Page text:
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Implementation of electronic messaging protocol for pediatric urology preoperative scheduling: A pilot study

      Summary

      Introduction

      Preparing patients for surgery is a task healthcare organizations strive to optimize. Electronic messaging (EM) provides an opportunity for streamlining components of this arduous process. Our study aims to evaluate our early experience in utilizing EM to provide preoperative information to pediatric urology patients.

      Objective

      To assess the effectiveness of EM in preparing patients for pediatric urologic surgery.

      Study design

      This study compared a 6-week pilot program of EM (Figure 1) with traditional nurse phone calls (NPC) in preoperative instruction of pediatric urology patients. The same preoperative instructional information was provided via either source. Data collected included time and resources used by the healthcare system and patient/parent satisfaction.

      Results

      The EM group included 98 patients, while the NPC group included 212 patients. Case cancellation rate between the two cohorts was similar, with a 6.67% cancellation rate in the EM cohort and a 10.55% cancellation rate in the NPC cohort (z = −1.137, p = 0.25). There were 4 EM-related operating room delays with an average case delay of 31.5 min (5–60 min). Twenty-four (24%) EM patients/families required secondary phone calls, while 106 (50%) NPC required a follow up phone call (p < 0.01). 94% of EM participants recommended EM for future perioperative instructions. Accounting for the average case volume within our entire children's hospital, the average total daily cost for EM is $5.96/day, as compared to an average total cost of $87.78/day to perform NPC. This represents an estimated cost savings of $81.82 per day or $21,273.20 per year, based upon average total case volume at our institution.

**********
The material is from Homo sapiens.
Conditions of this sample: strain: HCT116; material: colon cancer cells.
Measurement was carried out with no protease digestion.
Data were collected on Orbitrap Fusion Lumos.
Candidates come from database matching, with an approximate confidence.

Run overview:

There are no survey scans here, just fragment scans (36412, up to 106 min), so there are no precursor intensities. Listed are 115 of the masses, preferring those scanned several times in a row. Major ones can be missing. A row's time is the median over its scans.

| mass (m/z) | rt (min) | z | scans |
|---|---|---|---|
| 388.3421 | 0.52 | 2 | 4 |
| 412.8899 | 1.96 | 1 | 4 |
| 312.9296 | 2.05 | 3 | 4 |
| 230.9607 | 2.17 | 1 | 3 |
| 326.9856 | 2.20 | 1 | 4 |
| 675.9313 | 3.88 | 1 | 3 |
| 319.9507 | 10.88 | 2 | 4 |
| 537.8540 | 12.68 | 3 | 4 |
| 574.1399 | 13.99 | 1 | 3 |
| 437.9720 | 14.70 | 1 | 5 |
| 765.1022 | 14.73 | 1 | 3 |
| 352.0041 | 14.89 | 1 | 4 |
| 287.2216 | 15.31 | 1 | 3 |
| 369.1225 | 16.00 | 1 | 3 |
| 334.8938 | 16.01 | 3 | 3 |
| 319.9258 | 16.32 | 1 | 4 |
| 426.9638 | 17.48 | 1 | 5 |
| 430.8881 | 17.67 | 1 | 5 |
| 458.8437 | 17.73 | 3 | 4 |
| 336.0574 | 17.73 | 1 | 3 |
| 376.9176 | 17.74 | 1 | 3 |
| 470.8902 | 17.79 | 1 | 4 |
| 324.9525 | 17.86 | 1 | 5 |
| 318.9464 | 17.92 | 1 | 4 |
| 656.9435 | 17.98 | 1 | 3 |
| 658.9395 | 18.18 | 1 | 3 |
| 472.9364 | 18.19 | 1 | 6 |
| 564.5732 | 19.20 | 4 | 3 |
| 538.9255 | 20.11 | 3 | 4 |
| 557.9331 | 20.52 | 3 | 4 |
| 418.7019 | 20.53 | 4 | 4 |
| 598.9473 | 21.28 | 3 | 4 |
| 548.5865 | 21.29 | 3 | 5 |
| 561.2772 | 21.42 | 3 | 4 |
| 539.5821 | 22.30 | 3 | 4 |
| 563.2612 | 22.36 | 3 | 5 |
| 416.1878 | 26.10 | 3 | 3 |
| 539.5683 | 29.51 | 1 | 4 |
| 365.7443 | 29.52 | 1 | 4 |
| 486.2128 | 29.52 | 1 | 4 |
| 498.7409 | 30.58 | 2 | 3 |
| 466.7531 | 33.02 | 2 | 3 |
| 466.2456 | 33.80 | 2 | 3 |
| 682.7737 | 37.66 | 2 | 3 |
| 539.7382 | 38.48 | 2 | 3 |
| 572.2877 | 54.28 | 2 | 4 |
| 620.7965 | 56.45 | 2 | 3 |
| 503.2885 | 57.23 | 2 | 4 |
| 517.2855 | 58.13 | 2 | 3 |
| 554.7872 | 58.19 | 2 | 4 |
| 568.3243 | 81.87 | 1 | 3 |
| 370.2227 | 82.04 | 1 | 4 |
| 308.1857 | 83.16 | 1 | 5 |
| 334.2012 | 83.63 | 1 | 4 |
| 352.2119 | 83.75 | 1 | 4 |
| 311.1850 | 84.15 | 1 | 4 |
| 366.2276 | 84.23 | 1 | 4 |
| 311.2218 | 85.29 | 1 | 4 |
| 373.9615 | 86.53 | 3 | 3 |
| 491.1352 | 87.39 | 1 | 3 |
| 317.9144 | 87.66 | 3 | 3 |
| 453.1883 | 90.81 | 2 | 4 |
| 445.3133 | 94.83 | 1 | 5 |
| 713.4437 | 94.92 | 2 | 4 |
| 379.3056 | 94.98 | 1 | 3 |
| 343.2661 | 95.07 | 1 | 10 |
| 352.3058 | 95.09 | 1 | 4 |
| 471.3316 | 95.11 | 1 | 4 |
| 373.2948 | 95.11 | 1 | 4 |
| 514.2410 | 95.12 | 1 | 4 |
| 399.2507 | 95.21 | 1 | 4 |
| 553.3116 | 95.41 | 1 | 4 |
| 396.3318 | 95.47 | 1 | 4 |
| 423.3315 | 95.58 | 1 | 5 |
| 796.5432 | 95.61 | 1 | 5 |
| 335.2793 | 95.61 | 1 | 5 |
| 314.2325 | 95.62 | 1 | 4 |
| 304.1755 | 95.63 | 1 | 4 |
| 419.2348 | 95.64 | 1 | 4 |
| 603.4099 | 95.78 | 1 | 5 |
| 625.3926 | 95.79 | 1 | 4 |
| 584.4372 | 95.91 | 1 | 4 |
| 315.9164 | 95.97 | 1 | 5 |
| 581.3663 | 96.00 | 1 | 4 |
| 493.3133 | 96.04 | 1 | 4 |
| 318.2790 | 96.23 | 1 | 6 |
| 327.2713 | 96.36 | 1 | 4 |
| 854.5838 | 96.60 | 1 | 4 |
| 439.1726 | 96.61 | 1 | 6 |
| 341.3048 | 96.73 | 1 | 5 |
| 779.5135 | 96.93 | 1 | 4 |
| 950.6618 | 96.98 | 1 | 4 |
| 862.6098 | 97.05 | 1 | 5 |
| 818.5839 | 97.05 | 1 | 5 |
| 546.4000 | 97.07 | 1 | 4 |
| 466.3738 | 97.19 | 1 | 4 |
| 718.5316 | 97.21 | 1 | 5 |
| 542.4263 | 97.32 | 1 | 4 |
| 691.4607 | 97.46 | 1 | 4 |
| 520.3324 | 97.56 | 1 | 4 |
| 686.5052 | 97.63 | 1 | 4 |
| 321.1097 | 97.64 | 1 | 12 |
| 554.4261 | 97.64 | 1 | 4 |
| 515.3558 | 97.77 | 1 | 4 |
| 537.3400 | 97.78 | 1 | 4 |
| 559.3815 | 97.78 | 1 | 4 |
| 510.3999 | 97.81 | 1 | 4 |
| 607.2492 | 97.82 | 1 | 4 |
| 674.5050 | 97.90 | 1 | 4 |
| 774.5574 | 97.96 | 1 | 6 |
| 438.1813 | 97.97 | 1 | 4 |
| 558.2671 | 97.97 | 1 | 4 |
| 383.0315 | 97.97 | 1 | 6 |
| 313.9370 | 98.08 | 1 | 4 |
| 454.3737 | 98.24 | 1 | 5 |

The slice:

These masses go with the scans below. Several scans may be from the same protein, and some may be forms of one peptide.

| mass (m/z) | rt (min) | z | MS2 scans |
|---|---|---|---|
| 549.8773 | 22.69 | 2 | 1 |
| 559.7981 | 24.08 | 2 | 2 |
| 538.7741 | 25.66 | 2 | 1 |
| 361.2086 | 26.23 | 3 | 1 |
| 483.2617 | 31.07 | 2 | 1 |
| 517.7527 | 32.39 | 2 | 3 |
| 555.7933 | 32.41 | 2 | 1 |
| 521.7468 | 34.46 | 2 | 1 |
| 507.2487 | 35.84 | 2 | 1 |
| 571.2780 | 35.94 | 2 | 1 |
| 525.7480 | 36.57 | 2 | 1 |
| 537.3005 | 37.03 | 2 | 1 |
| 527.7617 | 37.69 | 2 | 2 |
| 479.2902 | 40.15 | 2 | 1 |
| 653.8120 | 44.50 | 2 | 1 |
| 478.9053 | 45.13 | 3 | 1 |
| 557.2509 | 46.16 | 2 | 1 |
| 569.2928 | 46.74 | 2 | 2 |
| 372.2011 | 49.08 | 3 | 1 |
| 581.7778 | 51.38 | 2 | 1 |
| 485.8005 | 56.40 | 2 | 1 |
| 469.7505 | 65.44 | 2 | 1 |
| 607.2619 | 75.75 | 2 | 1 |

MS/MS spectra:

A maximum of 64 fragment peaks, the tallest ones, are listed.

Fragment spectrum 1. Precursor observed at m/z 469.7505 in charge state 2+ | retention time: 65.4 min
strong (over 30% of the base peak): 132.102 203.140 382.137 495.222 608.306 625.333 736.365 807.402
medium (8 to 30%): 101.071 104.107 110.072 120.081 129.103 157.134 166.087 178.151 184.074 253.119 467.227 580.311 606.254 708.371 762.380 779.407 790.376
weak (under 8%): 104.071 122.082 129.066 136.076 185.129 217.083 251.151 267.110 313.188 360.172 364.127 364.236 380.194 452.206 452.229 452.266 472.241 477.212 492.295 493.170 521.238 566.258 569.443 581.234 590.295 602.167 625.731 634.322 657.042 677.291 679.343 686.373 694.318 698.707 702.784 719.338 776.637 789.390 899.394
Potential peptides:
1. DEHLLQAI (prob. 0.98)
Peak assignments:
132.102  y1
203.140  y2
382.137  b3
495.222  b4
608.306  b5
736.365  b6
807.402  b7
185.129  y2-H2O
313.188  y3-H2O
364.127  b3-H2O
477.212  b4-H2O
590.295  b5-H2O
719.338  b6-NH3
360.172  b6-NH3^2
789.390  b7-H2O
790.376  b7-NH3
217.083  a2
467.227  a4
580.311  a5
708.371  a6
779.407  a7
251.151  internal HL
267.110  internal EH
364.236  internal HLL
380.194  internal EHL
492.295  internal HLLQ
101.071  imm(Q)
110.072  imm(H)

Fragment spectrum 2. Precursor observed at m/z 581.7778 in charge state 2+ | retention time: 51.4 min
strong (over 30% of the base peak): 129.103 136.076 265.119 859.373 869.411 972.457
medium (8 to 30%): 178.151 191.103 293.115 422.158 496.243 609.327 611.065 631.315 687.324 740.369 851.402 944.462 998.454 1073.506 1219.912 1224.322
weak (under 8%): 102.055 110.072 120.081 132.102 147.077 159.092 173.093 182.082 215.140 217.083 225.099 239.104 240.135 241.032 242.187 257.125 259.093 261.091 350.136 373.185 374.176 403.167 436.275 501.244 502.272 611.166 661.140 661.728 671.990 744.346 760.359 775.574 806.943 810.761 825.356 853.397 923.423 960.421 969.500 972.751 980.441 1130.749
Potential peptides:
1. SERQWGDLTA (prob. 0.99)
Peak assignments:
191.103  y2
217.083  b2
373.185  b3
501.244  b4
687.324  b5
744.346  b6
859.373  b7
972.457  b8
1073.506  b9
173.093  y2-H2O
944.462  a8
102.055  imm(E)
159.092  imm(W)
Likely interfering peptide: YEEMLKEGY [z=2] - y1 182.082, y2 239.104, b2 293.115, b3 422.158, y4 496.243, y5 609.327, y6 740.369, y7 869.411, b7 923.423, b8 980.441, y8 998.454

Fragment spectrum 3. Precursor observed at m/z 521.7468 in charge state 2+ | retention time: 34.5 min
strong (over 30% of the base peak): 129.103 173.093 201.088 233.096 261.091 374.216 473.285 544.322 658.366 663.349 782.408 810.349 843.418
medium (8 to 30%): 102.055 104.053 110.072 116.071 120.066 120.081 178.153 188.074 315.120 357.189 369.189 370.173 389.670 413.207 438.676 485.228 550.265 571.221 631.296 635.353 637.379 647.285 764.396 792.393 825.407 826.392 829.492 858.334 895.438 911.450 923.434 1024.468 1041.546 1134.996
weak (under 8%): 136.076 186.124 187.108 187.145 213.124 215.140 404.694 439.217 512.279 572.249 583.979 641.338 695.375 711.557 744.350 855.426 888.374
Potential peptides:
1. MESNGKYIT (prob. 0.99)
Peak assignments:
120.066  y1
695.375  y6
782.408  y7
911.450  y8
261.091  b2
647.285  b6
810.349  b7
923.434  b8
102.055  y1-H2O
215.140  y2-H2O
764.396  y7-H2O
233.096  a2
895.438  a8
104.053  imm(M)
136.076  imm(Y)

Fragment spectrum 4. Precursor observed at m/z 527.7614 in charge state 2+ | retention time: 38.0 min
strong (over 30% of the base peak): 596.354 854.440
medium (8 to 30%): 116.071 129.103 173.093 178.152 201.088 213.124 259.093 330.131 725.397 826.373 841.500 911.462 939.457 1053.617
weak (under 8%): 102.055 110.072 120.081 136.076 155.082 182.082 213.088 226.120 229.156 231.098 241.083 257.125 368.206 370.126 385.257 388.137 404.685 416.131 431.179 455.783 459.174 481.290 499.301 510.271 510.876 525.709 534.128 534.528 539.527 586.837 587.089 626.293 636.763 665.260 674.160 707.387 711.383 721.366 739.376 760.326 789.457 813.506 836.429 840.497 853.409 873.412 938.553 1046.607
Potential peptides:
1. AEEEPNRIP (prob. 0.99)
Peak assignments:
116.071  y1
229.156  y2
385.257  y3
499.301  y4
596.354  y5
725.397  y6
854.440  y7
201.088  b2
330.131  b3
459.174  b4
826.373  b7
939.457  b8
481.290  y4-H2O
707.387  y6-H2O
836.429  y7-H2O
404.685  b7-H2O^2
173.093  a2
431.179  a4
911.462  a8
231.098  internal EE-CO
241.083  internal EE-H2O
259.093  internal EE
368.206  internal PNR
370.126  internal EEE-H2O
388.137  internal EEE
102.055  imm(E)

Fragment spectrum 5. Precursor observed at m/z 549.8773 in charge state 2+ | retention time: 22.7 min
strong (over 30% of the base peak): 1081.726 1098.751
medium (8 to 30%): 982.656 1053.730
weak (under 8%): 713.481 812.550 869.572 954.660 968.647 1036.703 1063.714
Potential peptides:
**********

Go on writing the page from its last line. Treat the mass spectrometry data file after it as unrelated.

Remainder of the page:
Discussion

      In our initial experience, EM effectively communicates the necessary preoperative information to patients and/or families undergoing pediatric urology surgery. Our results demonstrate low case cancellation and delay rates and high patient/family satisfaction. Also demonstrated was the cost savings by replacing the NPC with EM. A great benefit of EM was the increased time it provided for nurses to perform other patient care duties, which is important given our current nationwide nursing shortage. Limitations of the study included a narrow scope assessing only pediatric urology patients as well as a short study period. Further studies will further define and refine the role of perioperative EM.

      Conclusion

      Changing to an EM system for preoperative instructions in the pediatric urology population met with a high degree of patient satisfaction and decreased costs for healthcare systems without increasing case delay or cancellation rates.

      Keywords

      Abbreviations:

      EM (Electronic messaging), NPC (Nursing phone call), NPO (Nil per os), SMS (Short message service)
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